After reading this book, I notice more how easily offended I can be. And I don’t like it.

By the grace of God, I pray the Lord will continue to transform me more into his image, and less of my own. Life would be sweeter for all for us.

* * *

Are you ever accused of being too sensitive? Are you too easily angered? Please share in the comments.

More links and quotes from Brant Hansen and Unoffendable

 Thanks to BookLook Bloggers for the review copy of Unoffendable



24 thoughts on “Stop being too sensitive – Book review “Unoffendable”

  1. Mary

    Hmmm…this post made me uncomfortable. Guess why??? 🙂 This line struck me ““Quit thinking it’s up to you to police people, and that God needs you to ‘take a stand.’” So. Very. True.
    My book pile is so high now that I will probably never get through it, but I may have to pick this one up and add it to the list.
    By the way, have you read “an untroubled heart” by Micca Campbell? I got it free on Amazon for Kindle, then I ordered the paperback because I wanted to hold it in my hands. It is a powerful story of overcoming fear.

    1. LisaNotes Post author

      The whole book made me uncomfortable. ha. It hits so close to home. And continues to, even after I’ve finished it. But that’s good. I obviously needed it. I added the sample of “An Untroubled Heart” to my Kindle–sounds like another book I need to read. Thanks, Mary!

      (Left a reply to this yesterday, but it disappeared. Sorry if you end up getting 2 responses.)

  2. Andrew Budek-Schmeisser

    I’ve actually been criticized for not being sensitive enough, and for not standing up for myself when insulted.

    Two reasons, I think – one good, and one that would not pass muster within the purview of the book.

    First, most insults – deliberate or otherwise – can either be written off to ignorance or stupidity. It’s silly to get worked up over someone’s ignorance, and responding to stupidity with anger is just…stupid.

    Those that have to be dealt with – say, someone pulling a knife on me – are best handled with calm calculation, and not macho posturing. Hand over my wallet, and when the chap’s attention is momentarily elsewhere, render him harmless. Chest-thumping impresses no one, and it’s a good way to get killed.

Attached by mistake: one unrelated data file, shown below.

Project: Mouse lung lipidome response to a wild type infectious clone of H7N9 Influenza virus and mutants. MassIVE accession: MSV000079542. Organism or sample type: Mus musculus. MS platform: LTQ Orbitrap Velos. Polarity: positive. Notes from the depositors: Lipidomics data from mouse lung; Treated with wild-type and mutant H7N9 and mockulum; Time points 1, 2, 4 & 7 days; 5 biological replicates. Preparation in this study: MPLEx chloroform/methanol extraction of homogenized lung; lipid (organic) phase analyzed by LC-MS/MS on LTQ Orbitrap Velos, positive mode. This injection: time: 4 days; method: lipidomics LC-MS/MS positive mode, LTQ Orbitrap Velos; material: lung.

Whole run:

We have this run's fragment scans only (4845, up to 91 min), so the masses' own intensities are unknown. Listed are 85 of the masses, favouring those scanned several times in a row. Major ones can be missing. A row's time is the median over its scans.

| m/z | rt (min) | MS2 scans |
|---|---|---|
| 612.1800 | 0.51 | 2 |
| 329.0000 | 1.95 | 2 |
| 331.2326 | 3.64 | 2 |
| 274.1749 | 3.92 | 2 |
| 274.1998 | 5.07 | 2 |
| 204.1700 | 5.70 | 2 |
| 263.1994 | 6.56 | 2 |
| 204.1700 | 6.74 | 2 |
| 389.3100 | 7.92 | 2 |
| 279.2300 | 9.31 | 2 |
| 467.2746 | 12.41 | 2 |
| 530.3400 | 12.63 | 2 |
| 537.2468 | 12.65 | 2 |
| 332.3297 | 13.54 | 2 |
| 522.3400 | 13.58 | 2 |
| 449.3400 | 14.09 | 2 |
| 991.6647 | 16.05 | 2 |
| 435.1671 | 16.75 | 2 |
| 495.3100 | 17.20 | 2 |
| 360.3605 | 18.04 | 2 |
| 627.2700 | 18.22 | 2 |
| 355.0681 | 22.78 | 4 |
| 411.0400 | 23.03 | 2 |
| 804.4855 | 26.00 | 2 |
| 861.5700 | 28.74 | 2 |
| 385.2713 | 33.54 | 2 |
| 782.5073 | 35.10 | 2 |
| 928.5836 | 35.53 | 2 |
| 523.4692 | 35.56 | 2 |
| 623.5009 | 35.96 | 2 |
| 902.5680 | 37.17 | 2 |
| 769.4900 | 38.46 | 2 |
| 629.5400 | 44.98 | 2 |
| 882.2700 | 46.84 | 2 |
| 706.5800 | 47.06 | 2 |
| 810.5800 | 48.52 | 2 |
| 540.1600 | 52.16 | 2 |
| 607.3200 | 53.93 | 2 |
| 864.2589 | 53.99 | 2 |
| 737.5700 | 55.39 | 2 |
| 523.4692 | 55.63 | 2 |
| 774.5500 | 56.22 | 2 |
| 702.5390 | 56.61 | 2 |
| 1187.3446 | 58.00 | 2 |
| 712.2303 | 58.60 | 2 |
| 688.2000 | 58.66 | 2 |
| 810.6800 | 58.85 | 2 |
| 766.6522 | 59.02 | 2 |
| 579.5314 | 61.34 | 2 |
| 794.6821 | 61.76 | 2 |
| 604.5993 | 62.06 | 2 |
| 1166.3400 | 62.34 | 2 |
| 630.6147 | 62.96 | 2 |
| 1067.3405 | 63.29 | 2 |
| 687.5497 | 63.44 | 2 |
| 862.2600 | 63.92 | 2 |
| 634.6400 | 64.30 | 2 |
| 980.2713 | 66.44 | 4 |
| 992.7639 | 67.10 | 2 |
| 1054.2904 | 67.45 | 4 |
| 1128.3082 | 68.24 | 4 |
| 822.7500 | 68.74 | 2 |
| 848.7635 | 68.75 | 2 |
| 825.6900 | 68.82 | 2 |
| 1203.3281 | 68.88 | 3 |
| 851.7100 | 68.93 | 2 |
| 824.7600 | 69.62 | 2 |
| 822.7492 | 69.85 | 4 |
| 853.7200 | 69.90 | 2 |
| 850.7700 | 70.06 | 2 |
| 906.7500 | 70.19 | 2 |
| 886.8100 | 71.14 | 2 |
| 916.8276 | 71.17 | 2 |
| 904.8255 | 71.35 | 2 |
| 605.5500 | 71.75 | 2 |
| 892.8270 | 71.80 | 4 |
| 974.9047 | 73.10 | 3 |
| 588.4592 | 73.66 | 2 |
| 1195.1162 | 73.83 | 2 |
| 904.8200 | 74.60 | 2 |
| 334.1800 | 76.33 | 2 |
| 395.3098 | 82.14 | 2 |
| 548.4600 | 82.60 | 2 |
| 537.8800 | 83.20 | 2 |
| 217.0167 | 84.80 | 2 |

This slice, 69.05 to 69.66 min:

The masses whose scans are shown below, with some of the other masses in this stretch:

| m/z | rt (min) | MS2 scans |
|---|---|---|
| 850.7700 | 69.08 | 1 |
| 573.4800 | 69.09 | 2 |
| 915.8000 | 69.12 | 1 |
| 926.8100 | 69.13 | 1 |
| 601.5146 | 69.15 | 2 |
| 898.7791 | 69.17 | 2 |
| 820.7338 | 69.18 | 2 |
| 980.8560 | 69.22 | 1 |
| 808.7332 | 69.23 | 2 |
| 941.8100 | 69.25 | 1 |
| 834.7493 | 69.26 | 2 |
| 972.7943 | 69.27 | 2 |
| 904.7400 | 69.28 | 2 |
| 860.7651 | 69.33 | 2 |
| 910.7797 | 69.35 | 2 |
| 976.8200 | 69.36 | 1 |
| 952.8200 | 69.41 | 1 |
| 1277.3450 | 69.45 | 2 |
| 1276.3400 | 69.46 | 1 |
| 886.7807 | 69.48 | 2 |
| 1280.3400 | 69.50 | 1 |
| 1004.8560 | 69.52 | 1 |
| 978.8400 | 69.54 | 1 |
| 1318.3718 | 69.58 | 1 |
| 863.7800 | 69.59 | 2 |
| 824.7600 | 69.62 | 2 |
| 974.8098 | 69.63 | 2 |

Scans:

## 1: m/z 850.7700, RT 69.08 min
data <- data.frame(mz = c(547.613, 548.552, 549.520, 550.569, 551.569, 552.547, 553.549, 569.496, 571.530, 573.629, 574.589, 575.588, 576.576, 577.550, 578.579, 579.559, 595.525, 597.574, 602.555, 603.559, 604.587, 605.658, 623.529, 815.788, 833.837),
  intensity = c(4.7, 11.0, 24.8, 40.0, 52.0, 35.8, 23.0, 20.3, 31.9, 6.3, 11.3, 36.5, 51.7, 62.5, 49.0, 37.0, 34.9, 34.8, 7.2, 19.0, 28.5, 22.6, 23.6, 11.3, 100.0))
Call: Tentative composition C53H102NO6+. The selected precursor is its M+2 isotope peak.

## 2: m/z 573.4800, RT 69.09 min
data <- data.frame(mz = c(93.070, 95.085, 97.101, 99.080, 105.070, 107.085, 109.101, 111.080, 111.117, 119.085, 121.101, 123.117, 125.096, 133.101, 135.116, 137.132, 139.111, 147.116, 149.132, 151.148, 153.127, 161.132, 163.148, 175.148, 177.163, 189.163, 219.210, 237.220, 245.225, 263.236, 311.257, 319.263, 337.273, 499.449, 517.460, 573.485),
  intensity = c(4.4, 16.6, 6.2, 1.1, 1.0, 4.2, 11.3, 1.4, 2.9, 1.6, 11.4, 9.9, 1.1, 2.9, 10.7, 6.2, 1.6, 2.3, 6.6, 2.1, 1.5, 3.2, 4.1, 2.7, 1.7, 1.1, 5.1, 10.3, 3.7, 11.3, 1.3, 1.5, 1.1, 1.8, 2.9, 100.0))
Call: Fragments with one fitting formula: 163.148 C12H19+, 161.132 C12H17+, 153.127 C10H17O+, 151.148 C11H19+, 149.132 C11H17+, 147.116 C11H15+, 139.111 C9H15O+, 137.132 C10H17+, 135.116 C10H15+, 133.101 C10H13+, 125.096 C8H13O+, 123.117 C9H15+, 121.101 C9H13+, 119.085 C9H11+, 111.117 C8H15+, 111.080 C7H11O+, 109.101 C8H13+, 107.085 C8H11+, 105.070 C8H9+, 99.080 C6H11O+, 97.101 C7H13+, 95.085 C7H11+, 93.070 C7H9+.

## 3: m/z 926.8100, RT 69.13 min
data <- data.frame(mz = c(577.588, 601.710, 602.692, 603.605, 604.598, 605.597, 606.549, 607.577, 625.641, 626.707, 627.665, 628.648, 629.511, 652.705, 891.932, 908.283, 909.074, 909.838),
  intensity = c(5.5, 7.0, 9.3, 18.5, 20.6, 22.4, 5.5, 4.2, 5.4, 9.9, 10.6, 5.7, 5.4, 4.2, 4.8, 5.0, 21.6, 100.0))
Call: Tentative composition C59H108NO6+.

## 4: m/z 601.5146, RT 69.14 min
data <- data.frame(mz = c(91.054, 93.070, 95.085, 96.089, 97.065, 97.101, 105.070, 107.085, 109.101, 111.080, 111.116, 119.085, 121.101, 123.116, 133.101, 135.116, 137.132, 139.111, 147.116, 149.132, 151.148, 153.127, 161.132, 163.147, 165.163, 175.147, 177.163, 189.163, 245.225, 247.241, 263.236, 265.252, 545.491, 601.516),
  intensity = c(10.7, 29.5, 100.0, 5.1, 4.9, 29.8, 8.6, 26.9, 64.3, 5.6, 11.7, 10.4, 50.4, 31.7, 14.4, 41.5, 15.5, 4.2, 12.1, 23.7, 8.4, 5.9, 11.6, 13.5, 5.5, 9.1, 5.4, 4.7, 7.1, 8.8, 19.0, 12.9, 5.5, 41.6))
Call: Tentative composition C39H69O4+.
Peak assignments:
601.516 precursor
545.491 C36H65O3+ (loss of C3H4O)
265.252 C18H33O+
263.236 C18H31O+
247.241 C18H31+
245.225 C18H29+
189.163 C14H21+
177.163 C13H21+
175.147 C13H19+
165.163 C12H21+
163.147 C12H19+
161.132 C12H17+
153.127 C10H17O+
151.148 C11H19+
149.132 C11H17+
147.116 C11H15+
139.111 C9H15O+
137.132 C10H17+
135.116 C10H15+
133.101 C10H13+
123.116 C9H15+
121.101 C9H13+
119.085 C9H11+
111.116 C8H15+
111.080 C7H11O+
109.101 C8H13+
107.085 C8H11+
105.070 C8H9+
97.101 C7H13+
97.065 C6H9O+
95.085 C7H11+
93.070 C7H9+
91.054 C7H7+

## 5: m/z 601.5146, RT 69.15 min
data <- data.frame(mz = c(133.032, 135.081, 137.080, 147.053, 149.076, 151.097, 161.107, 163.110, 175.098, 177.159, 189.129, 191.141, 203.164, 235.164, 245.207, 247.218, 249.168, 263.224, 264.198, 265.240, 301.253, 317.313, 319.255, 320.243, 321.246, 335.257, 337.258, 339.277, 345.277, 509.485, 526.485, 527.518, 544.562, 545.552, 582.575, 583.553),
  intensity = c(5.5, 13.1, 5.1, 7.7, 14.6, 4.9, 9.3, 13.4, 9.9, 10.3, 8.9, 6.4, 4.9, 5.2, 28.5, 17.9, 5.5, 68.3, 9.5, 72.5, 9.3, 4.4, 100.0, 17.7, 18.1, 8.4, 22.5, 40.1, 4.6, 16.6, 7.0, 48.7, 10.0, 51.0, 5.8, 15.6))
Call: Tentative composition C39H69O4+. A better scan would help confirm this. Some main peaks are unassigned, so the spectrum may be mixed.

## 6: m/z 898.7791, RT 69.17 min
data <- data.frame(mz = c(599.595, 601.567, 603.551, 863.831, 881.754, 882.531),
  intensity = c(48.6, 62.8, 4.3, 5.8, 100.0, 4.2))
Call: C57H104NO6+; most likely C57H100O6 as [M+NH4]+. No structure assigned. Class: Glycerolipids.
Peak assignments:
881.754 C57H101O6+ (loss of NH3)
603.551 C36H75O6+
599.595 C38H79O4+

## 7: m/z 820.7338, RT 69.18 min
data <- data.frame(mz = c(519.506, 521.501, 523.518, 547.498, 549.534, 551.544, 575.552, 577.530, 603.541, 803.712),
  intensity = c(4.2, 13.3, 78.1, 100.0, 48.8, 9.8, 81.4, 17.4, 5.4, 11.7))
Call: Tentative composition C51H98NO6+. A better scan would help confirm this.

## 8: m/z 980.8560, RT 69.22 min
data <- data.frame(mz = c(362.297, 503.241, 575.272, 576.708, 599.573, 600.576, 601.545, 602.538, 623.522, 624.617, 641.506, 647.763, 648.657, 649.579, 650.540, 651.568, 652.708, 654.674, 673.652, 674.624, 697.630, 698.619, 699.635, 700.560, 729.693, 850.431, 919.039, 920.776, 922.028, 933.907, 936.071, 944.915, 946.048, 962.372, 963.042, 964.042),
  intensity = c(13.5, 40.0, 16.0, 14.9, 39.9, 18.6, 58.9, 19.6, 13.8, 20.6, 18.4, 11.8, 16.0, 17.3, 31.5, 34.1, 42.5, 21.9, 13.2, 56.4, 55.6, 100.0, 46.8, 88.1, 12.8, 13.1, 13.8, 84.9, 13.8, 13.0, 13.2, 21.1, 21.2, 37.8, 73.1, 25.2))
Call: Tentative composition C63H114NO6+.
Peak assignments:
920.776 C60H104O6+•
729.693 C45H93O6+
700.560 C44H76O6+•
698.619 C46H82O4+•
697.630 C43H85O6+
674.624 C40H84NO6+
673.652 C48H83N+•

In other words, to forbear to become angry confers a tactical advantage. I doubt that qualifies under “unoffendable”.

    There’s another issue, and that’s the mobilization of ‘public’ anger to support conflict. Consider the fight against Nazi Germany; it was carried out by democracies, and the governments that essentially committed their nation’s treasure to the battle could have been voted out of office.

    It’s easy to say now that the demand for unconditional surrender was just, but in 1943, say, four years into an exhausting war, Britons might have been excused for wondering if they could get out with a half-measure…cut their losses, so to speak.

    And certainly there were those in positions of influence who would have supported that, and who felt an understandable moral qualm at essentially trying to bludgeon a nation into submission by bombing its cities into rubble, one by one (a campaign which killed half of the young men employed in its execution).

    I think that only a righteous anger to pay Hitler back for Coventry and Rotterdam and Warsaw, and to deny him any hope of invading England could have sustained that process, and sustained it had to be, because in 1943 we did not know the full nature of the Holocaust, and many, perhaps most in the West did not believe the rumors.

    What’s perhaps significant about WW2 is that the anger was focused and controlled, and laid aside when the foe was supine. The Treaty of Versailles was an instrument of vengeance, conceived in anger; the Marshall Plan was built at a time when one might have thought anger against the German populace even more justified (remember that Hitler was initially elected), but in its wisdom, compassion, and mercy has given us a legacy of peace….genuine peace in Europe.

    Perhaps that is the key – that, according to Ecclesiastes, there IS a time to hate, and in the temporal realm there always will be. But there will be a time to put away the sword of anger, as well. To be Christlike, maybe we need to know the difference.

    I ask your pardon for the rambling and somewhat awkward exposition; I am only well enough to write a sentence or two at a time, and really can’t face going back and trying to edit. Just too ill now.

    1. Cheryl Smith

      I am lifting you to the Father now, Andrew. SO sorry to hear of your illness and suffering. God is able to do exceeding abundantly above all we can ask or think. Keep looking up!

    2. LisaNotes Post author

      “Most insults – deliberate or otherwise – can either be written off to ignorance or stupidity. It’s silly to get worked up over someone’s ignorance, and responding to stupidity with anger is just…stupid.”